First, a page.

Facing the fireplace inside a Norwegian hotel. Outside the picture window, snow falls restlessly. An elderly gentleman rests in the oversized chair next to me. He is tending the fire. He rises every few minutes and carefully places a single log onto the fire. The fire never burns too bright nor dies to embers. There is a method to his approach.
Fortunate organizations have a fire tender. An individual who ensures the enterprise’s purpose is brought front and center. They energize and revitalize. A person with a sense of timing who can deliver fuel for the journey.
Celebrate your fire tenders. They ensure anyone encountering your organization find a welcoming and warm hearth.
Flying into Phoenix it is easy to see a number of infrastructure projects that are being built in preparation for the next phase. Highway overpasses and exits direct to the desert, signals of pending growth. How often do we think about what is being embedded into today’s work that may impact tomorrow’s results?
Current tax reform being proposed by the Unite States Senate removes the Universal deduction for charitable donations. The consequences of this overhaul are being assessed and in response the Universal Charitable Giving Act attempts to secure the future of charitable deductions. For many social sector organizations the lack of a tax deduction will test their donor’s motives. Were their donors transactional or relational. Said differently, did donors give because they received something in return or did they invest because they believed what the cause believes? The work that you did yesterday will reveal itself today.
John Oliver takes on the NCAA during the most recent installment of his show, Last Week Tonight. The episode is remarkable because it shines a light on the dark corners of the collegiate athletic system. He makes visible the disparity between the stated belief of the NCAA and its actions. The NCAA states it purposes as, a membership-driven organization dedicated to safeguarding the well-being of student-athletes and equipping them with the skills to succeed on the playing field, in the classroom and throughout life. When the dislocation between vision and activity becomes significant it allows for the type of satire where John Oliver excels. The fake gaming video advertisement needs no explanation.
Who is going to start the NACC (National Athletic Co-op Conference) where athletes and universities share in the revenue? Or, when do collegiate athletics move to an enterprise outside of the university structure? What if the professional leagues (NFL. NBA, NHL) took over the collegiate sports and created development leagues? Many options and they each result in a structure that is more aligned with the NCAAA’s stated purpose.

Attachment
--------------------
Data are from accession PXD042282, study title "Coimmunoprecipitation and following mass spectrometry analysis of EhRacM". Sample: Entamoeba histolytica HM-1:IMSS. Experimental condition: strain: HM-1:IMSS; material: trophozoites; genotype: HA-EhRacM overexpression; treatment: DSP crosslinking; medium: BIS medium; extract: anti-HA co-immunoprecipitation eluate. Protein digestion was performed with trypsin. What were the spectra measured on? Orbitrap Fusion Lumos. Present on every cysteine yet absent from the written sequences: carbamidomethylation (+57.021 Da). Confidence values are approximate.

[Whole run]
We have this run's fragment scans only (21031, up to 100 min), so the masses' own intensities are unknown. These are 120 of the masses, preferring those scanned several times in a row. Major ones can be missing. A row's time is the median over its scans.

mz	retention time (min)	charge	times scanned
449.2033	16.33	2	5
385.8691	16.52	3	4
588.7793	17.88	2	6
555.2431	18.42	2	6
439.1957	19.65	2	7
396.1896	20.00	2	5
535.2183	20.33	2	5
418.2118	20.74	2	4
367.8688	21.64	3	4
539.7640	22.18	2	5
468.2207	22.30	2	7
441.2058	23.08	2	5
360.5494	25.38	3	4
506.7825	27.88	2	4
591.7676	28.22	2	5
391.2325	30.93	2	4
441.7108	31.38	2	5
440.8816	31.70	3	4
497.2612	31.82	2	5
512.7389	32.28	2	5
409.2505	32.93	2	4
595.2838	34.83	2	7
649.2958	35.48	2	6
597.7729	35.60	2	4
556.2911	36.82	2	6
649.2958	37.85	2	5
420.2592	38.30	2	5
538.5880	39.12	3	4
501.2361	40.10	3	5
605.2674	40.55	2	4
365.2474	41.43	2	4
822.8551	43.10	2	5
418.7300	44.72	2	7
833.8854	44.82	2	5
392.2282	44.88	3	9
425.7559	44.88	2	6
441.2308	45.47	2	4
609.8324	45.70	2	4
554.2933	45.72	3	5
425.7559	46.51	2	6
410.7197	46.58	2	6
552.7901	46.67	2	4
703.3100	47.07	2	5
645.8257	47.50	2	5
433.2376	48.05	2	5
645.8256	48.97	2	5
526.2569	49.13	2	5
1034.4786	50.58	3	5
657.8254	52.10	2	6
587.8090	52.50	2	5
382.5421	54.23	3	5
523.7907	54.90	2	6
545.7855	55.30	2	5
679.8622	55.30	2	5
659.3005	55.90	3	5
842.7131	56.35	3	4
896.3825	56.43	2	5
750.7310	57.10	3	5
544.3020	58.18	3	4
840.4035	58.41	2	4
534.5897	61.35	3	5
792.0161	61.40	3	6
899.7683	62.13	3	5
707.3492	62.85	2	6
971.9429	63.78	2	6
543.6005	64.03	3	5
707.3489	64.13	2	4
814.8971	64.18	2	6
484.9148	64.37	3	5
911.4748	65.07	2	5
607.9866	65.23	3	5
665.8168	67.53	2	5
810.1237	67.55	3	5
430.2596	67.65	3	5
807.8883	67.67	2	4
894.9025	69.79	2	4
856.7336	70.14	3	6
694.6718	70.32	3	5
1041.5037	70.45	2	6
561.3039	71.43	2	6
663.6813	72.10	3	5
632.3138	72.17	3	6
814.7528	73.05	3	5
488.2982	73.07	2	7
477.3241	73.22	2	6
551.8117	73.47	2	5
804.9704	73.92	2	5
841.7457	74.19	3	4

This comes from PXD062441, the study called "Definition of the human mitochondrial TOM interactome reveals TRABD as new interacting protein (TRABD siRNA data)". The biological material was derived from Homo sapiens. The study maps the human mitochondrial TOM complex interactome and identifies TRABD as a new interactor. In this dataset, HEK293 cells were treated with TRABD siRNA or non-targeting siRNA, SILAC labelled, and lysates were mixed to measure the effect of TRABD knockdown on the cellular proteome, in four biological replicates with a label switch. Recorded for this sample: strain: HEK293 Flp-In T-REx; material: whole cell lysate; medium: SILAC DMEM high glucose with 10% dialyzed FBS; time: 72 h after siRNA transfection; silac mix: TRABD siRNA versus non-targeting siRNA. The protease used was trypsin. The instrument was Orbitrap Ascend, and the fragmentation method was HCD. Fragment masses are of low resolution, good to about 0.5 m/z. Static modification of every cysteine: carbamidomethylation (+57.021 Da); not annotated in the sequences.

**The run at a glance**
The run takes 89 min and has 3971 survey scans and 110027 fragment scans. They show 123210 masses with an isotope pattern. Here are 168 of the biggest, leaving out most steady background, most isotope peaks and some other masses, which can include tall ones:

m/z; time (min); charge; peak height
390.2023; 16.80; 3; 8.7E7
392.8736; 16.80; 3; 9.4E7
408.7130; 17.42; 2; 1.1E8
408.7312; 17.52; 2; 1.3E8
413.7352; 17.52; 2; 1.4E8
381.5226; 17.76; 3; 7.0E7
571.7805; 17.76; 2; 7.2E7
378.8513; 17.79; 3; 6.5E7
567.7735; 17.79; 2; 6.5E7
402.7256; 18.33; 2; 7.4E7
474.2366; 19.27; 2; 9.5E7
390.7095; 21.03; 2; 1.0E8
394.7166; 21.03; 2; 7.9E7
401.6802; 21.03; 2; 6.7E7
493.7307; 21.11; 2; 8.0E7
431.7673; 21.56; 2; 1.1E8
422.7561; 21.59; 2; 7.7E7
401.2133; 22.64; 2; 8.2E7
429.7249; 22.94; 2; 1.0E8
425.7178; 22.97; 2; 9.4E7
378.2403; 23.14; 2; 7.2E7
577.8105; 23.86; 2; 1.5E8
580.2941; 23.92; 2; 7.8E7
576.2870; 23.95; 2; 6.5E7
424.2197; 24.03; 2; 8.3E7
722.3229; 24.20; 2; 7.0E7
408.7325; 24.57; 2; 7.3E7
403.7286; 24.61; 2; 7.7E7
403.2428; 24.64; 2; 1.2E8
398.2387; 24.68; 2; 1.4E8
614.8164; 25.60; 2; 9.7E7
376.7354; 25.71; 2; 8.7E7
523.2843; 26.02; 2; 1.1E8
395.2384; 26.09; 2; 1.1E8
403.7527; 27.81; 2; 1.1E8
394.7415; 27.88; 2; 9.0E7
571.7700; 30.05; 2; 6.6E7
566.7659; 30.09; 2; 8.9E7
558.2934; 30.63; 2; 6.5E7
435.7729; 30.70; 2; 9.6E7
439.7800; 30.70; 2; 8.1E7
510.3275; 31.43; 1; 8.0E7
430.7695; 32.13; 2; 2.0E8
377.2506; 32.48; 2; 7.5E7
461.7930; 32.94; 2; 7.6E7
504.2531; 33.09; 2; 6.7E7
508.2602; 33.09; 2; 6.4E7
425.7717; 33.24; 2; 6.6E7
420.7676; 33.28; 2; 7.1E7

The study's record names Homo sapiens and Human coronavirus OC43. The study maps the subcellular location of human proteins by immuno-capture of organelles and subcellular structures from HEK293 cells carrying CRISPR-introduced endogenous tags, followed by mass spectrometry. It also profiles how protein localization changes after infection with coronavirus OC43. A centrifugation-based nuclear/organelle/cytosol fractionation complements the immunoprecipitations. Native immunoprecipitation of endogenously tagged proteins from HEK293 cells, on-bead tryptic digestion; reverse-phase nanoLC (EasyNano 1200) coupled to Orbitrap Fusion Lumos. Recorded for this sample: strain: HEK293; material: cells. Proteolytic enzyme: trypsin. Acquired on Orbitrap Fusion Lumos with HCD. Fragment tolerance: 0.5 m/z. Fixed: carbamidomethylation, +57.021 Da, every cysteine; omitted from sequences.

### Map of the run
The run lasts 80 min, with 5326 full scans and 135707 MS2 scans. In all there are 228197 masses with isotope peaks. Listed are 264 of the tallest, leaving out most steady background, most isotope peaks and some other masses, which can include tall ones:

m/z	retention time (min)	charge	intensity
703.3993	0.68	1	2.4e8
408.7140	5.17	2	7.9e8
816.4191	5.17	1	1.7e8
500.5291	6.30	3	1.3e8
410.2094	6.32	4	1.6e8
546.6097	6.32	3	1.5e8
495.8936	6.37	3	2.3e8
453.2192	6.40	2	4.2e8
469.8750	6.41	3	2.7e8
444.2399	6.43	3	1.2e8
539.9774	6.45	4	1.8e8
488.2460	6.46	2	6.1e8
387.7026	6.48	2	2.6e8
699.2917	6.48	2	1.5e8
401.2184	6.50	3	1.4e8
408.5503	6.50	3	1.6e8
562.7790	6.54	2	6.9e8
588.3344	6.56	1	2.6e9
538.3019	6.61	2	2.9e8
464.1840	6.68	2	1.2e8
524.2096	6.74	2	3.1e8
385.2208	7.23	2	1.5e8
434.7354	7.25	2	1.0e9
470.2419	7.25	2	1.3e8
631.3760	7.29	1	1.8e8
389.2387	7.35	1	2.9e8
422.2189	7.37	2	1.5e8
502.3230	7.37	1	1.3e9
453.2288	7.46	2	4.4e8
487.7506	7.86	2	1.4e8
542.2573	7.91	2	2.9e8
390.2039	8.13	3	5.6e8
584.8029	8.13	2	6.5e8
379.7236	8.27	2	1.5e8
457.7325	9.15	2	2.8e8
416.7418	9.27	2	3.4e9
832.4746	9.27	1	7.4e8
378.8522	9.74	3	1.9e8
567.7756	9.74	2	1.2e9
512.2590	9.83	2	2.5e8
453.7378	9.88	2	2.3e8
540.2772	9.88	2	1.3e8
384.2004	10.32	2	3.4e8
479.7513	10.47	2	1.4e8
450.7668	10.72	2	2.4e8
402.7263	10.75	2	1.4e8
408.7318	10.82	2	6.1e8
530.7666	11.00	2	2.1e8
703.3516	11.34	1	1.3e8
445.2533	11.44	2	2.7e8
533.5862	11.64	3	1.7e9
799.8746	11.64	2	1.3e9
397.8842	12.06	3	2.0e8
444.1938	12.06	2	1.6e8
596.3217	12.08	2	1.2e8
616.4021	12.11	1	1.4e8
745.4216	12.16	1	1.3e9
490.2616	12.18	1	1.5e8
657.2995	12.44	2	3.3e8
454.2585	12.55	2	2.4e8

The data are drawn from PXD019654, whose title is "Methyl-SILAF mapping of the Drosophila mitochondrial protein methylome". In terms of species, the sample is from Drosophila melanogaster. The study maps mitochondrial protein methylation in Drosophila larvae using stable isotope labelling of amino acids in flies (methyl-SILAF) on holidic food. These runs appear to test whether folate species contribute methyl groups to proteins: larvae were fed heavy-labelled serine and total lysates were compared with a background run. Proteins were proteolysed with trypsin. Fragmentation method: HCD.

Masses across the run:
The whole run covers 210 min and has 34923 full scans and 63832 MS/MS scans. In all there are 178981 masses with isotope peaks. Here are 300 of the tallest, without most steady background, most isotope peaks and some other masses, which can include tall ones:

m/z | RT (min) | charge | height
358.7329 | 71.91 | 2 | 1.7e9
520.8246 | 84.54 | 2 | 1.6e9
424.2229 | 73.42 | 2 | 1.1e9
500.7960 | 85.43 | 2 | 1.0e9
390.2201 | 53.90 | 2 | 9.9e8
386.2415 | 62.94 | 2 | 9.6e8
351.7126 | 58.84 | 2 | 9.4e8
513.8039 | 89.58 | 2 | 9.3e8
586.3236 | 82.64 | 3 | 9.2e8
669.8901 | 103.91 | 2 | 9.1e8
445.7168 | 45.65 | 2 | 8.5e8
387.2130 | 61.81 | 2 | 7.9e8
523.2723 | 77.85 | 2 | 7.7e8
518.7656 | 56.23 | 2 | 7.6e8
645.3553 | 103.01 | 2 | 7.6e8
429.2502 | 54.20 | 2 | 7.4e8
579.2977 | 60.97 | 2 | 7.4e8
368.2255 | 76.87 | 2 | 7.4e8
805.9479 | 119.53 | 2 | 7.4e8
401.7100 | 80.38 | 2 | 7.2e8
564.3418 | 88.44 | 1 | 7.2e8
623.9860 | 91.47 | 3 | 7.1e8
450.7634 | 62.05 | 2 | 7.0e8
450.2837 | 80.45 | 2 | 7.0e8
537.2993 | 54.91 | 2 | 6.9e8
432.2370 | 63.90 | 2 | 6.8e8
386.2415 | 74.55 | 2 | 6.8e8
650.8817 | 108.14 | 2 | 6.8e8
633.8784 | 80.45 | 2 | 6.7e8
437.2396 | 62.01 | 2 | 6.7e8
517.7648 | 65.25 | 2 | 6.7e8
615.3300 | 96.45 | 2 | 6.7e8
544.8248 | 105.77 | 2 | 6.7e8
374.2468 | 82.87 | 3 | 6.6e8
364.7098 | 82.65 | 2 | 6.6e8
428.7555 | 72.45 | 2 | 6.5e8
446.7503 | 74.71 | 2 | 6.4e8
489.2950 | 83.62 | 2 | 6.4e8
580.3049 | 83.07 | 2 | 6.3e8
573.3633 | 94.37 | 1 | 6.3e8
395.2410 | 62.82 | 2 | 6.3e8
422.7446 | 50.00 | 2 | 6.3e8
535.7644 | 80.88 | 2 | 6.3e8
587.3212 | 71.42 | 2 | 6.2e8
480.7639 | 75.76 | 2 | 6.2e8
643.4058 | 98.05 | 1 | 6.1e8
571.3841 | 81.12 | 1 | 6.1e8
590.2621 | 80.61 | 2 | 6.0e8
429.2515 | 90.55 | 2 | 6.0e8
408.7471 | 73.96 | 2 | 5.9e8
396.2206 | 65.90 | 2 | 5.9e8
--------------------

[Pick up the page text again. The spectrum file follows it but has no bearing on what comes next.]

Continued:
Alexandra Franzen proposed a few powerful questions last week on her blog. It was shared with me and I read it hastily on the way to catch a flight. Only once I was securely captive in my window seat as I jetted across the continent did the power of her questions begin to unfold. As I peered out the window I caught sight of another aircraft piercing the sky headed in the opposite direction, a thousand feet below and moving expediently into the vacuum of airspace that we had just vacated. A three second encounter gave me pause. It forced me to try to calibrate the power of air travel. How quickly I took for granted the physics, technology, and decision-making that allowed me to sit in an abstract state contemplating something completely irrelevant to aerodynamics, engineering, and navigation. The expertise of the flying ecosystem had allowed me to have a completely different experience than say the Wright Brothers.
When I consider Alexandra’s questions it reaffirms to me the importance of purpose. If we have not considered the effect, impact, and experience we intended to impart then we miss our greatest super power. Few people join a cause to raise more money, re-word a mission statement, or attend an all-weekend retreat. We joined because of an experience that was offered to us and we wanted to share with others. We want other people to feel the way we feel.
I offer Alexandra’s questions as ones you should bring back to your tribe and ask aloud. I think this may be the most important dialogue you can have right now. Otherwise, you may be sitting in a window seat watching your enterprise’s best experiences headed the other way, a thousand feet below.
“What is the effect that I want to have on people?”
“What kind of impact do I want to have?”
“What kind of experience do I want to create?”
“How do I want people to feel?”
Do you build fences and walls? What is the purpose of your fence and wall? Who is it for? Does it keep somebody/something in or out? Castles, prisons, farmers, and resort hotels each build walls and fences but they served very different purposes. If you do not know your purpose, you may unintentionally find yourself on the wrong side of the wall you are building.